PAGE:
x Abu Dhabi, UAETuesday 25 July 2017

Five miners killed, 43 trapped in Pakistan

A total of 48 miners were working around 1,200 metres underground in the mine and officials say hopes for the survival of the missing were slim.

QUETTA, PAKISTAN // At least five miners were killed and 43 others trapped underground when explosions triggered a collapse in a coal mine in Pakistan's Baluchistan province on Sunday, officials said.

A total of 48 miners were working around 1,200 metres underground in the mine and the officials said hopes for the survival of the missing were slim.

The mine in the far-flung Sorange district of the insurgency-torn province was poorly ventilated and gas accumulated, followed by three blasts, they said.

"Rescue workers have recovered five dead bodies, 43 miners are still trapped inside," Imdad Lehri, a police official in Quetta, said.

Mohammad Iftikhar, the provincial chief inspector of mines, earlier said that three dead bodies had been retrieved and efforts to rescue those trapped inside were underway, but had been severely hampered by the choking gas.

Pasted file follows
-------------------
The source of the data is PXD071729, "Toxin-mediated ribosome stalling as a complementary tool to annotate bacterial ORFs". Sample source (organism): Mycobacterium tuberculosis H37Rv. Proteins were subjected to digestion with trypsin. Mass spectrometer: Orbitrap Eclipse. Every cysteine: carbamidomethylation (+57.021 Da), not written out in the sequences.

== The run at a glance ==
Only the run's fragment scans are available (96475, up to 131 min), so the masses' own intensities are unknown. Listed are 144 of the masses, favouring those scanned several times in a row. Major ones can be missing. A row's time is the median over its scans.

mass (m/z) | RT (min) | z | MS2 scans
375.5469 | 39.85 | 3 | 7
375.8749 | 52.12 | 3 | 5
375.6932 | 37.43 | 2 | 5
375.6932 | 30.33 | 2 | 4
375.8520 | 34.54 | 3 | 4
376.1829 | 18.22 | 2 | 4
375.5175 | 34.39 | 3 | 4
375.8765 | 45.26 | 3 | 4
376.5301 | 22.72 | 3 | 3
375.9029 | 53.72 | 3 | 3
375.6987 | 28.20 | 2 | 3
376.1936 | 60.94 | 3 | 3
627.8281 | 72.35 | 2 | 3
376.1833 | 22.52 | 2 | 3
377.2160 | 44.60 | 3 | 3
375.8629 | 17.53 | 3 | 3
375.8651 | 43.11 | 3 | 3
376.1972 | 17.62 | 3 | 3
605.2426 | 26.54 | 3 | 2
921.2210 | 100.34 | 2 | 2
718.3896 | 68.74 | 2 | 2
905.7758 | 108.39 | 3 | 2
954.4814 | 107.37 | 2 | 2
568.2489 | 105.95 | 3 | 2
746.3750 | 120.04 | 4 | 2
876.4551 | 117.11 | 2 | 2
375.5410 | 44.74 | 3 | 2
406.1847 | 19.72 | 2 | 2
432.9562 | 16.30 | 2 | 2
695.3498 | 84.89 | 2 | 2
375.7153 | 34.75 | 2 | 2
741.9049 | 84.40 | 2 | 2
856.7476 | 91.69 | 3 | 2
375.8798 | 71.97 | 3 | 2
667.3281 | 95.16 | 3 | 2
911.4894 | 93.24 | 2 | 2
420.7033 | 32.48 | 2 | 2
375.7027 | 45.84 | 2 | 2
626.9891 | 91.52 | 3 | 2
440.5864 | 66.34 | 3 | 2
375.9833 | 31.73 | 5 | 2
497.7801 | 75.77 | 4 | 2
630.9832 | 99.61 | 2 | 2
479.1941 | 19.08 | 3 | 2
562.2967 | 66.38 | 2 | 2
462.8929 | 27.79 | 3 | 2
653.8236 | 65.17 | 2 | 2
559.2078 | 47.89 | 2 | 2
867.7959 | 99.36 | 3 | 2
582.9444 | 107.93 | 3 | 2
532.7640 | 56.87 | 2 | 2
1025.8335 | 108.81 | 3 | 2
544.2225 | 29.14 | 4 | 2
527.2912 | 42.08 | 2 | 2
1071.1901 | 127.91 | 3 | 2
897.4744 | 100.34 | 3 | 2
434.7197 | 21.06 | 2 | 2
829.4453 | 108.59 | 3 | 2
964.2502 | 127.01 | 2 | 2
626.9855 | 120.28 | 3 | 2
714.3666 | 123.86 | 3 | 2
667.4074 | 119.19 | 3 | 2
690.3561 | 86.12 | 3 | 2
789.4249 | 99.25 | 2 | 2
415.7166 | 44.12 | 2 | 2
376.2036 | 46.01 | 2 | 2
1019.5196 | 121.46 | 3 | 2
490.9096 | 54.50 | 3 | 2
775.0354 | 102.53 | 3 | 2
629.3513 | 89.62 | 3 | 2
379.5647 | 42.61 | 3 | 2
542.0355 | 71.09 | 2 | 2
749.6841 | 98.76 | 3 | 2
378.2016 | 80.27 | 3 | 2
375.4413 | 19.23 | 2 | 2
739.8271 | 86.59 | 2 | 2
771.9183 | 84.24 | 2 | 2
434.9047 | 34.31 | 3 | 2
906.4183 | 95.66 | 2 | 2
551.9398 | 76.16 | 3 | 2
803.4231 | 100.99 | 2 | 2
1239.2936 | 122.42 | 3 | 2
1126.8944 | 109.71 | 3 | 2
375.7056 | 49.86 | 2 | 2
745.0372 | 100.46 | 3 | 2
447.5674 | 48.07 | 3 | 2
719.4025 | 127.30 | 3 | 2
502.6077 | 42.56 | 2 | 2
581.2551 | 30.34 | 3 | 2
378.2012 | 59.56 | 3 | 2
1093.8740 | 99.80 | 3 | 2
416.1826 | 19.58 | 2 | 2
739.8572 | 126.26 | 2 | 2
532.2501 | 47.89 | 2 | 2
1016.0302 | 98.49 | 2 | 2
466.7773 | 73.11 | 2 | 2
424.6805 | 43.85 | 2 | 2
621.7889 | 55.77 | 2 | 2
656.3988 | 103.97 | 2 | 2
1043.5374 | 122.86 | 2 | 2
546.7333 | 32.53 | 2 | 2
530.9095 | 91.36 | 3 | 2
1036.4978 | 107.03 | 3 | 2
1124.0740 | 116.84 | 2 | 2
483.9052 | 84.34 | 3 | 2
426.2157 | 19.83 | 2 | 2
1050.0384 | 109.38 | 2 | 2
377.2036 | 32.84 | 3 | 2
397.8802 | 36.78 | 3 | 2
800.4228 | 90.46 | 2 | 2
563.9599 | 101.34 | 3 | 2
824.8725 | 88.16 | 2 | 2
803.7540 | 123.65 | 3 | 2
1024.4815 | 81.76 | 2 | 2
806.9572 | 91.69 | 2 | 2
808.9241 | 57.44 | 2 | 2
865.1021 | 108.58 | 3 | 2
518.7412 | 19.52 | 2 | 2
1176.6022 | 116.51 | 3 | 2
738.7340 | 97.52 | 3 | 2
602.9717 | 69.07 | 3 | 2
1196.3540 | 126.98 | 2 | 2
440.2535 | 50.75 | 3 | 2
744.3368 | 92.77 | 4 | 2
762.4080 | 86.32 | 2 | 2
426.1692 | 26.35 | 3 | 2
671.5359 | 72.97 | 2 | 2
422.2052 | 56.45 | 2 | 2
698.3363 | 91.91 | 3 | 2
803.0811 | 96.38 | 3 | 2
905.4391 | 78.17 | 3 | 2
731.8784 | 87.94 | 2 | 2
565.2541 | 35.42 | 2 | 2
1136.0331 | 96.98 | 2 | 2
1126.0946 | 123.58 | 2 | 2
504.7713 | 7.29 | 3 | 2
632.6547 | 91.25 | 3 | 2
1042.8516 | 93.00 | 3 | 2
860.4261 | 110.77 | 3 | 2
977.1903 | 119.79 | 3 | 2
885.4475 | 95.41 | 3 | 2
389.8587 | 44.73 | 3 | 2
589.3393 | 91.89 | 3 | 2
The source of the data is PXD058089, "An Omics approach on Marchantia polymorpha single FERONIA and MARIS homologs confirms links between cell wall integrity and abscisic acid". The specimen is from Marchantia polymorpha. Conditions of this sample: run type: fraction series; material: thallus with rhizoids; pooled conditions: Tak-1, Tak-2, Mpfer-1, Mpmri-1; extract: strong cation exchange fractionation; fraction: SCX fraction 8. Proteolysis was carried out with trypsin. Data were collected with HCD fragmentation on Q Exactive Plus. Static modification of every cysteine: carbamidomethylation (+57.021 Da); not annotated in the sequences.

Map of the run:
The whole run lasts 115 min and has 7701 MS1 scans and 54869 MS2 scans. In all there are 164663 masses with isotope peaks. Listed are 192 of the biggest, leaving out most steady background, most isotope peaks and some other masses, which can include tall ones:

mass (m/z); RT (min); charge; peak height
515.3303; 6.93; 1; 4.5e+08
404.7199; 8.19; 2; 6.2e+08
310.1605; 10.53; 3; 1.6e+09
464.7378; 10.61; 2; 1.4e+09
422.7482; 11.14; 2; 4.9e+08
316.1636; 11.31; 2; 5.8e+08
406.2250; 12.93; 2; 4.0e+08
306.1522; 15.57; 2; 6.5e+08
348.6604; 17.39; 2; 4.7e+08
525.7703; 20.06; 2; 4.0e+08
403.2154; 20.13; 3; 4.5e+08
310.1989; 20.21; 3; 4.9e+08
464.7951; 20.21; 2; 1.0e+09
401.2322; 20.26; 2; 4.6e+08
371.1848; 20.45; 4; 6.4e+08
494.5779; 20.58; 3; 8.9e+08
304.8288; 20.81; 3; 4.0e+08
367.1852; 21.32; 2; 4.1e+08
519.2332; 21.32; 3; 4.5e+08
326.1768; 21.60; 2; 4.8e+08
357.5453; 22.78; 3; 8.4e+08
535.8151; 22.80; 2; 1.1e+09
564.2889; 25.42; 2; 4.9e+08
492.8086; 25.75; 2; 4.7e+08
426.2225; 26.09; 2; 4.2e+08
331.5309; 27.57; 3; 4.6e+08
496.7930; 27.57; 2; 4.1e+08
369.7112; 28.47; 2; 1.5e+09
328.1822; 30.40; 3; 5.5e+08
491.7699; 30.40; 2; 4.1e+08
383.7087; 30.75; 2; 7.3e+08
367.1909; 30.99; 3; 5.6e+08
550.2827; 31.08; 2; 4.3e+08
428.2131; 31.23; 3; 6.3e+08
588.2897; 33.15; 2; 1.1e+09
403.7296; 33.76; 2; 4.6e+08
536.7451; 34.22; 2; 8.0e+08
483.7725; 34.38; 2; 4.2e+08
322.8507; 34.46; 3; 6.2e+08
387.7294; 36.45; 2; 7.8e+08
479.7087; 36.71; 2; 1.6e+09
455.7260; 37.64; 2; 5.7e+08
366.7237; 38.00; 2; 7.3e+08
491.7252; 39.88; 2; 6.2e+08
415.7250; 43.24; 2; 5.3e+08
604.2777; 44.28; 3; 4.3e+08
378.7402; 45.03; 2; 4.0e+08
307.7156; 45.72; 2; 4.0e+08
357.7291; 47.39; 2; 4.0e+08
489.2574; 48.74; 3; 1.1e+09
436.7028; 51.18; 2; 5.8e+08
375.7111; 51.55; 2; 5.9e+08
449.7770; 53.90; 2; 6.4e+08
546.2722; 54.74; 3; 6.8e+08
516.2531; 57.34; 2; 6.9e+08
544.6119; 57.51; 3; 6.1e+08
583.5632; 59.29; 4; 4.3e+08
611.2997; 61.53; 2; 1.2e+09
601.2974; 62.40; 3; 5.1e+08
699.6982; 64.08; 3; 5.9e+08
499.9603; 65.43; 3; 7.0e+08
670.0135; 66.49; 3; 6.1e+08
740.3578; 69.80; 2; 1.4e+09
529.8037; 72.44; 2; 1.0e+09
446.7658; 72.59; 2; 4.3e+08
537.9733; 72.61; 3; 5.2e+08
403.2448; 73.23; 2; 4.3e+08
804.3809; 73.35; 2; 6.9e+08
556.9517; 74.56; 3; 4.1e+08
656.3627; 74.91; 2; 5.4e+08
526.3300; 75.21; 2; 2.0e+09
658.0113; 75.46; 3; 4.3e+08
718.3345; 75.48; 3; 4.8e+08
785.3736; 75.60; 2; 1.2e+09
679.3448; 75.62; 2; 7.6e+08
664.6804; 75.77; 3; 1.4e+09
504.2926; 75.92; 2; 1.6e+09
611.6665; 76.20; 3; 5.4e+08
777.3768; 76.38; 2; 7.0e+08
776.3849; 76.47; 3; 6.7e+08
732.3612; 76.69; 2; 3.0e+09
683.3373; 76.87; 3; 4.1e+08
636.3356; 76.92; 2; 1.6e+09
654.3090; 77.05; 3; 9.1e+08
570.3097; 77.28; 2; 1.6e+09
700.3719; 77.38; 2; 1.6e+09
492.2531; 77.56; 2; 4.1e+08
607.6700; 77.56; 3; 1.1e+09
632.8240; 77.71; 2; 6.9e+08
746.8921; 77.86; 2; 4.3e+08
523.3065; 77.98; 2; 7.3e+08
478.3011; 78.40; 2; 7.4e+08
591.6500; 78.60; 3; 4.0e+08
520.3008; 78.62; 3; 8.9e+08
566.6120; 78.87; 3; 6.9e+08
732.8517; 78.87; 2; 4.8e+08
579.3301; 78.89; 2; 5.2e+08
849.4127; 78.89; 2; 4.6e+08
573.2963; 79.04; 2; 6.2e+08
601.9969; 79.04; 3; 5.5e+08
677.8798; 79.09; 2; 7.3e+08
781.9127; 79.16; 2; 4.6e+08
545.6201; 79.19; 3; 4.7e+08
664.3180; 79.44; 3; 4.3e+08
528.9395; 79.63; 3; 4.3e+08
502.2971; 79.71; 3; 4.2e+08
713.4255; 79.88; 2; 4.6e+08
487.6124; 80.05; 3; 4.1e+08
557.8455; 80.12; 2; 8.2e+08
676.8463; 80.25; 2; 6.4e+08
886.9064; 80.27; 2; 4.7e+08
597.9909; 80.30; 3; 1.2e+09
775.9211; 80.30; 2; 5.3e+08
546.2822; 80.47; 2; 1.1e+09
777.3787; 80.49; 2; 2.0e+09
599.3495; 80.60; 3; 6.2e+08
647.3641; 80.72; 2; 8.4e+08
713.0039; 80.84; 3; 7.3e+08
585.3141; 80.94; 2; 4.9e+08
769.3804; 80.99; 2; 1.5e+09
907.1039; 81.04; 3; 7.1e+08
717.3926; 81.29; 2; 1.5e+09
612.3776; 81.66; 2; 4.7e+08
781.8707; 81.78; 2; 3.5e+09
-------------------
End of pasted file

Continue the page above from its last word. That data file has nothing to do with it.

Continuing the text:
"There are less chances of their (the miners) survival" he said.

"Miners died of suffocation, still a huge quantity of gas is causing difficulties in the rescue work."

He said the poisonous gas had forced officials to temporarily stop the rescue operation as some emergency workers had blacked out in the gas.

"The rescue operation has been halted for some time. Rescue workers were facing severe difficulties."

"Some of the rescue team members fell unconscious due to the huge presence of poisonous gas inside. Their colleagues managed to bring them to the surface," Mr Iftikhar said, adding that officials hope to resume the rescue within four hours.

Baluchistan's home secretary, Akbar Hussain Durrani, confirmed the incident.

The coal mine is run by the state-owned Pakistan Mineral Development Corporation.

Rich in mineral wealth, Baluchistan is plagued by an insurgency blamed on nationalist tribesmen demanding more jobs and royalties from the region's natural resources. Hundreds of people have died in the violence since 2004.

Most coal mines in the impoverished province are notorious for poor safety standards and facilities. Similar deadly accidents have occurred in the past.